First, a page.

No cow’s milk = shorter height in youth?

No cow’s milk = shorter height in youth?

Elimination diets, especially among health-savvy adults, are all the rage – especially when there is concern of inflammation following consumption. Dairy and gluten are the common offenders per many nutritionists and naturopathic practitioners. But what does the data show? Specifically among growing children- a subset of the population that is strengthening and fortifying new bone, developing robust tooth enamel, and avidly growing? A recent study, published in the American Journal of Clinical Nutrition, ‘found that each daily cup of non-cow’s milk consumed (in place of cow’s milk) was associated with 0.4 centimeters (0.15 inches) lower height than average for a child’s age’.

“We found that children who are consuming non-cow’s milk like rice, almond and soy milk tended to be a little bit shorter than children who consumed cow’s milk,” said Dr. Jonathon Maguire, the study’s lead author and a pediatrician and researcher at St. Michael’s Hospital in Toronto. “For example, a 3-year-old child consuming three cups of non-cow’s milk relative to cow’s milk was on average 1.5 centimeters shorter.”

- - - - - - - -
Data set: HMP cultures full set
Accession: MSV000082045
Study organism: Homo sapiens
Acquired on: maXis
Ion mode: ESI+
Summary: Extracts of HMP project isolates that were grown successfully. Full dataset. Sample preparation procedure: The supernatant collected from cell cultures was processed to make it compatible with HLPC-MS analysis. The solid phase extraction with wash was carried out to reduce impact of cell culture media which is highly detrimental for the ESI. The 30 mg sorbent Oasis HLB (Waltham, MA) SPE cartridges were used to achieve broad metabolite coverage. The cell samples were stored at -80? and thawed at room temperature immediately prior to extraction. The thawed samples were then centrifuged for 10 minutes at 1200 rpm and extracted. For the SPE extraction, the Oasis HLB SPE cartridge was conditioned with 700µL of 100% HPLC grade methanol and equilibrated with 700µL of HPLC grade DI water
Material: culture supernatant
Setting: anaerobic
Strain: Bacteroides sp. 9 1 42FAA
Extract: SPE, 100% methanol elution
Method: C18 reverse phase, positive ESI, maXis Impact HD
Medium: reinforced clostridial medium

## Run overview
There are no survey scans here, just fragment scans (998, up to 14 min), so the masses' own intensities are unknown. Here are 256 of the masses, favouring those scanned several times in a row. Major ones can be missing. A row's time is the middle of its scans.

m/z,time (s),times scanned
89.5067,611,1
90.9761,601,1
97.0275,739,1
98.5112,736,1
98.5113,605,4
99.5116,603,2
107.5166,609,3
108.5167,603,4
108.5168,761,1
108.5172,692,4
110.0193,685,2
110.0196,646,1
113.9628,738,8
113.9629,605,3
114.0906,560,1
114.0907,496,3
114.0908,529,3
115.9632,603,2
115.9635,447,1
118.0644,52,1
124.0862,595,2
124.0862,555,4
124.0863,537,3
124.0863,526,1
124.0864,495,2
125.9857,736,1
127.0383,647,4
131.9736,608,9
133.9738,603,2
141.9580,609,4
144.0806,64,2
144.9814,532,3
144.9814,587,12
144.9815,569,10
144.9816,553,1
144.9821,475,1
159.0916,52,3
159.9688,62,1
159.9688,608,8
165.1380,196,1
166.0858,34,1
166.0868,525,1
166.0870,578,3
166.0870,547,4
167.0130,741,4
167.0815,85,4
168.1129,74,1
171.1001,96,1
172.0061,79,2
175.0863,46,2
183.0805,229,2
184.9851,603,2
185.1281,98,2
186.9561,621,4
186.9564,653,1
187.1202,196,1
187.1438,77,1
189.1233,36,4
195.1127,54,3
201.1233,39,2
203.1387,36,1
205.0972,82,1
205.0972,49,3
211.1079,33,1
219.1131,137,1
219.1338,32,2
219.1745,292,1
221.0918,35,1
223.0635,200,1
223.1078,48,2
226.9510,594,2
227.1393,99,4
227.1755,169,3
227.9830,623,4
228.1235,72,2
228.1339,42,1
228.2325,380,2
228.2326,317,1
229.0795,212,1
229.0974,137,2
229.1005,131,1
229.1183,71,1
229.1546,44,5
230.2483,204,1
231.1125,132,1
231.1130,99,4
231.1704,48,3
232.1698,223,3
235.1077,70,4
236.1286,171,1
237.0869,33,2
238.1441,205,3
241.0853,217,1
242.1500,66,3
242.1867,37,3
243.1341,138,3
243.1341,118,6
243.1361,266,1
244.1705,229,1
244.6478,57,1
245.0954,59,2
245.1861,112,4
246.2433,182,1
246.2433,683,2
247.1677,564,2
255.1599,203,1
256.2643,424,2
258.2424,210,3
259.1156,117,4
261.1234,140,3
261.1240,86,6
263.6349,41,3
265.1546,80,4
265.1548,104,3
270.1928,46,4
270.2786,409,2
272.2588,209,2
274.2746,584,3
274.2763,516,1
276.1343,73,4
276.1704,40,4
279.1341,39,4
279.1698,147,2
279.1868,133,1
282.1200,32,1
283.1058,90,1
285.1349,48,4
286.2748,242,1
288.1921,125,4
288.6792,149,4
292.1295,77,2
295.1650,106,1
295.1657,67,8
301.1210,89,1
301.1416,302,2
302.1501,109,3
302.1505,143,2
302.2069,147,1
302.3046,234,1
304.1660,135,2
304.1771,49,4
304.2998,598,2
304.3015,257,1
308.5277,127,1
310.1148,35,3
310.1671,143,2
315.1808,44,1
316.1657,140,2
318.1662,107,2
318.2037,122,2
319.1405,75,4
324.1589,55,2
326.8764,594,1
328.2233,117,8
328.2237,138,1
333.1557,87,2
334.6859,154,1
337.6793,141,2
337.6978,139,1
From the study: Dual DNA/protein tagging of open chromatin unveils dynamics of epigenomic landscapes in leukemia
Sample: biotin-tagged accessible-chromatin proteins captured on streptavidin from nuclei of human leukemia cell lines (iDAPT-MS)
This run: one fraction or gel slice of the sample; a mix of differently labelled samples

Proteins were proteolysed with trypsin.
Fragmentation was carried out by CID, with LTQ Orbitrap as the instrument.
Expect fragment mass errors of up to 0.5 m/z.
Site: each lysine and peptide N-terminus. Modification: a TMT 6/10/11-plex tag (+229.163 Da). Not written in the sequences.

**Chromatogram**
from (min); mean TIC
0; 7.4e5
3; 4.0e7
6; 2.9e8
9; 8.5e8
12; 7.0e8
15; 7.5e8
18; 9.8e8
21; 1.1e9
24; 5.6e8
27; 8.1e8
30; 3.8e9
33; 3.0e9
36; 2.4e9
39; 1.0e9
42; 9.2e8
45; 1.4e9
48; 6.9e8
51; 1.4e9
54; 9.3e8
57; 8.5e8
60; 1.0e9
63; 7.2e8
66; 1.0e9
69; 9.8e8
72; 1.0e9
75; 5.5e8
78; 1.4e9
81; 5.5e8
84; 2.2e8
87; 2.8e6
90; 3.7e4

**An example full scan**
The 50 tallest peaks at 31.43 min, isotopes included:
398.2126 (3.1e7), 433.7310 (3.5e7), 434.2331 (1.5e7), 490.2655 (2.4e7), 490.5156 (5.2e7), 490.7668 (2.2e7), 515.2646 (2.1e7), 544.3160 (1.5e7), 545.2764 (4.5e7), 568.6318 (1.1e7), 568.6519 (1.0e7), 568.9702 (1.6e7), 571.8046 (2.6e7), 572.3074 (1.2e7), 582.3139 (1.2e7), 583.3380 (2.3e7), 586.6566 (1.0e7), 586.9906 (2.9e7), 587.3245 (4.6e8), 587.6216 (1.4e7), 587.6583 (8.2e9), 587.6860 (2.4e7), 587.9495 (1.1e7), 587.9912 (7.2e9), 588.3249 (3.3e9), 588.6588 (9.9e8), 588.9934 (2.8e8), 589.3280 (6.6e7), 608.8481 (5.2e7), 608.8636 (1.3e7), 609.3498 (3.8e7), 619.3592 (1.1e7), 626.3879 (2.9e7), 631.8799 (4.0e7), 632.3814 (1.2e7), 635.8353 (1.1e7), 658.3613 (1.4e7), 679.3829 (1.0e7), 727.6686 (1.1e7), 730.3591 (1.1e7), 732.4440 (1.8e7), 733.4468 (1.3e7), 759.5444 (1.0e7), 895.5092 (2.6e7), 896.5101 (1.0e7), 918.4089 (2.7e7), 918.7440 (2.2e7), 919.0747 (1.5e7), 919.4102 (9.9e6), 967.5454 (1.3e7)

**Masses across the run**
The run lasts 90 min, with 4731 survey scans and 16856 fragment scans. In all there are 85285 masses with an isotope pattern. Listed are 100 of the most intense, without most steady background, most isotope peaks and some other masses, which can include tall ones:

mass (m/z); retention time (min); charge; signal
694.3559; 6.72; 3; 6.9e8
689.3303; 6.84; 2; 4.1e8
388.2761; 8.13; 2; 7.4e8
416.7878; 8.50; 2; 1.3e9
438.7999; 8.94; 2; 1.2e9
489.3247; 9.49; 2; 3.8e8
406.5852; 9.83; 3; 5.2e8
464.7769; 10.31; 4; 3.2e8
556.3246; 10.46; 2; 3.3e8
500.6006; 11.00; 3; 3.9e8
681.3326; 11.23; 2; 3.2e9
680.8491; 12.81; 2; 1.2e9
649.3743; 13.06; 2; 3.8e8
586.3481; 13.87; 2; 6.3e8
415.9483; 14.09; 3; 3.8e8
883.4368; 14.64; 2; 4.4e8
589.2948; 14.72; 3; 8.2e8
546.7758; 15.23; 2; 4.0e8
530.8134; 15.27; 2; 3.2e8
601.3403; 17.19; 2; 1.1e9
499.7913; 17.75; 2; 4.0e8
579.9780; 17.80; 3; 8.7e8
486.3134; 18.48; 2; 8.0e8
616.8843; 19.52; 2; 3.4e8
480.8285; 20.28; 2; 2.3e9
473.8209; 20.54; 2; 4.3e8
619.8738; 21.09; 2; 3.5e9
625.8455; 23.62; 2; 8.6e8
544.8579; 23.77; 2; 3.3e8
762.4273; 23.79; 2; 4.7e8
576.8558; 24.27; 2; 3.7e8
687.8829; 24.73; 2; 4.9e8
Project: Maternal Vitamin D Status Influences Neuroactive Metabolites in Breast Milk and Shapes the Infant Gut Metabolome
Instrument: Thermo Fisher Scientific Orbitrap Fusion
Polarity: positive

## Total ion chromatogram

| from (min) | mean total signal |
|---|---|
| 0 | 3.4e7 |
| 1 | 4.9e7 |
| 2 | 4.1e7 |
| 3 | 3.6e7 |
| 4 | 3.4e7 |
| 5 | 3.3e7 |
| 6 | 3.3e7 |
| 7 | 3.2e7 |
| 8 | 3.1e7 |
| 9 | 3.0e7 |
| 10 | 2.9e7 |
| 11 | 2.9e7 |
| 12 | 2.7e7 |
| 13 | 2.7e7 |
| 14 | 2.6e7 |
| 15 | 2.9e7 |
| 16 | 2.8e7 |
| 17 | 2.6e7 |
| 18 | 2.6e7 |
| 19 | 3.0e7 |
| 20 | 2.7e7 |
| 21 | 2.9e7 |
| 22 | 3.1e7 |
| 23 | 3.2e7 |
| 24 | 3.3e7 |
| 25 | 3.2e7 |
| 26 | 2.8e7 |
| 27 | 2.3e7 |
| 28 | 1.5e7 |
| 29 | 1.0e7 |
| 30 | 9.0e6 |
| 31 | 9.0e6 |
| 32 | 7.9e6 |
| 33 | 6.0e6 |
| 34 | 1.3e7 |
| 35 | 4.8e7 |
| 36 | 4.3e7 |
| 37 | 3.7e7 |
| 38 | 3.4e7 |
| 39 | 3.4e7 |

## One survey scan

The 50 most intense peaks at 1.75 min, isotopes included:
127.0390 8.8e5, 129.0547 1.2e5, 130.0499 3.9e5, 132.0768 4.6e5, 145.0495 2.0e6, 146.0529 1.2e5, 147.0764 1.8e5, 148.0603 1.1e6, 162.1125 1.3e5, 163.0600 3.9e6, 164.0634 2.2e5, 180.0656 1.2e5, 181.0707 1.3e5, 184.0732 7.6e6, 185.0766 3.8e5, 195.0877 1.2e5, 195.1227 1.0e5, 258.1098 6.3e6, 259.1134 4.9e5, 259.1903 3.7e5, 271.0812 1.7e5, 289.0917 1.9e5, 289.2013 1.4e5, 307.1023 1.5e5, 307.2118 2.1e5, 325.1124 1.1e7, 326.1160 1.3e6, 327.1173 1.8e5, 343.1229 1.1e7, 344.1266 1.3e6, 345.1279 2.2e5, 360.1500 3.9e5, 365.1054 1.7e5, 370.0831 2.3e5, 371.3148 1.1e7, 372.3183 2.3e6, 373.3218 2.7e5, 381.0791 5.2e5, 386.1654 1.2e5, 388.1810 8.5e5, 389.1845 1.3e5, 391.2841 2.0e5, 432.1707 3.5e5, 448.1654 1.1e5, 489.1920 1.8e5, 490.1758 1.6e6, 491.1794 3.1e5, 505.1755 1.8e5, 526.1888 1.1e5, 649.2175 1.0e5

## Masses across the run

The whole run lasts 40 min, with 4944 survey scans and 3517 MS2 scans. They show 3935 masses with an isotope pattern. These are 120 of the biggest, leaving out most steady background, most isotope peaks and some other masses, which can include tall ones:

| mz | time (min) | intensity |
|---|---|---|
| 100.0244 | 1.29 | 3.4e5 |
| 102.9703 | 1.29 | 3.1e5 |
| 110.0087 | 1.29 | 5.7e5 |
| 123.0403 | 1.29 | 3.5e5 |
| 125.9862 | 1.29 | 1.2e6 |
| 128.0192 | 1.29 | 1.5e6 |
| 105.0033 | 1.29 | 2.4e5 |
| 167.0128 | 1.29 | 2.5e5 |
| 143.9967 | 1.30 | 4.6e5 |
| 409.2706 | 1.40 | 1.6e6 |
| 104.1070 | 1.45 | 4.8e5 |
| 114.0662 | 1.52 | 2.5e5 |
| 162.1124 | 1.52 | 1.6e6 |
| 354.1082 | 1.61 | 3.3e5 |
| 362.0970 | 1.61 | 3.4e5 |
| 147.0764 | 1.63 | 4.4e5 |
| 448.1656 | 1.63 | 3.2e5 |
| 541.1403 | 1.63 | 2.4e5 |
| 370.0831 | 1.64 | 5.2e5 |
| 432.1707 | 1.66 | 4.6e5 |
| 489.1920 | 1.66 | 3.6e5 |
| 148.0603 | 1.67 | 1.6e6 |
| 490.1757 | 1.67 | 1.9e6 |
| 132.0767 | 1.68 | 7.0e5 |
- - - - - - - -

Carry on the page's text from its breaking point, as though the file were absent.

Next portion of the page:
Why is this? Likely, because plant based proteins are not nutritionally equivalent to animal based proteins.

Specifically, plant-based milks do not stimulate insulin-like growth factor, or IGF production as well as cow’s milk. This growth factor is instrumental in achieving height.  

I have always advised my patient parents against restrictive or elimination diets unless a true allergy or obvious sensitivity exists. Diversity of diet that is rich in protein is critical for robust growth in toddlers and young children. Nutritional fads, especially among pediatric patients, often ring hollow.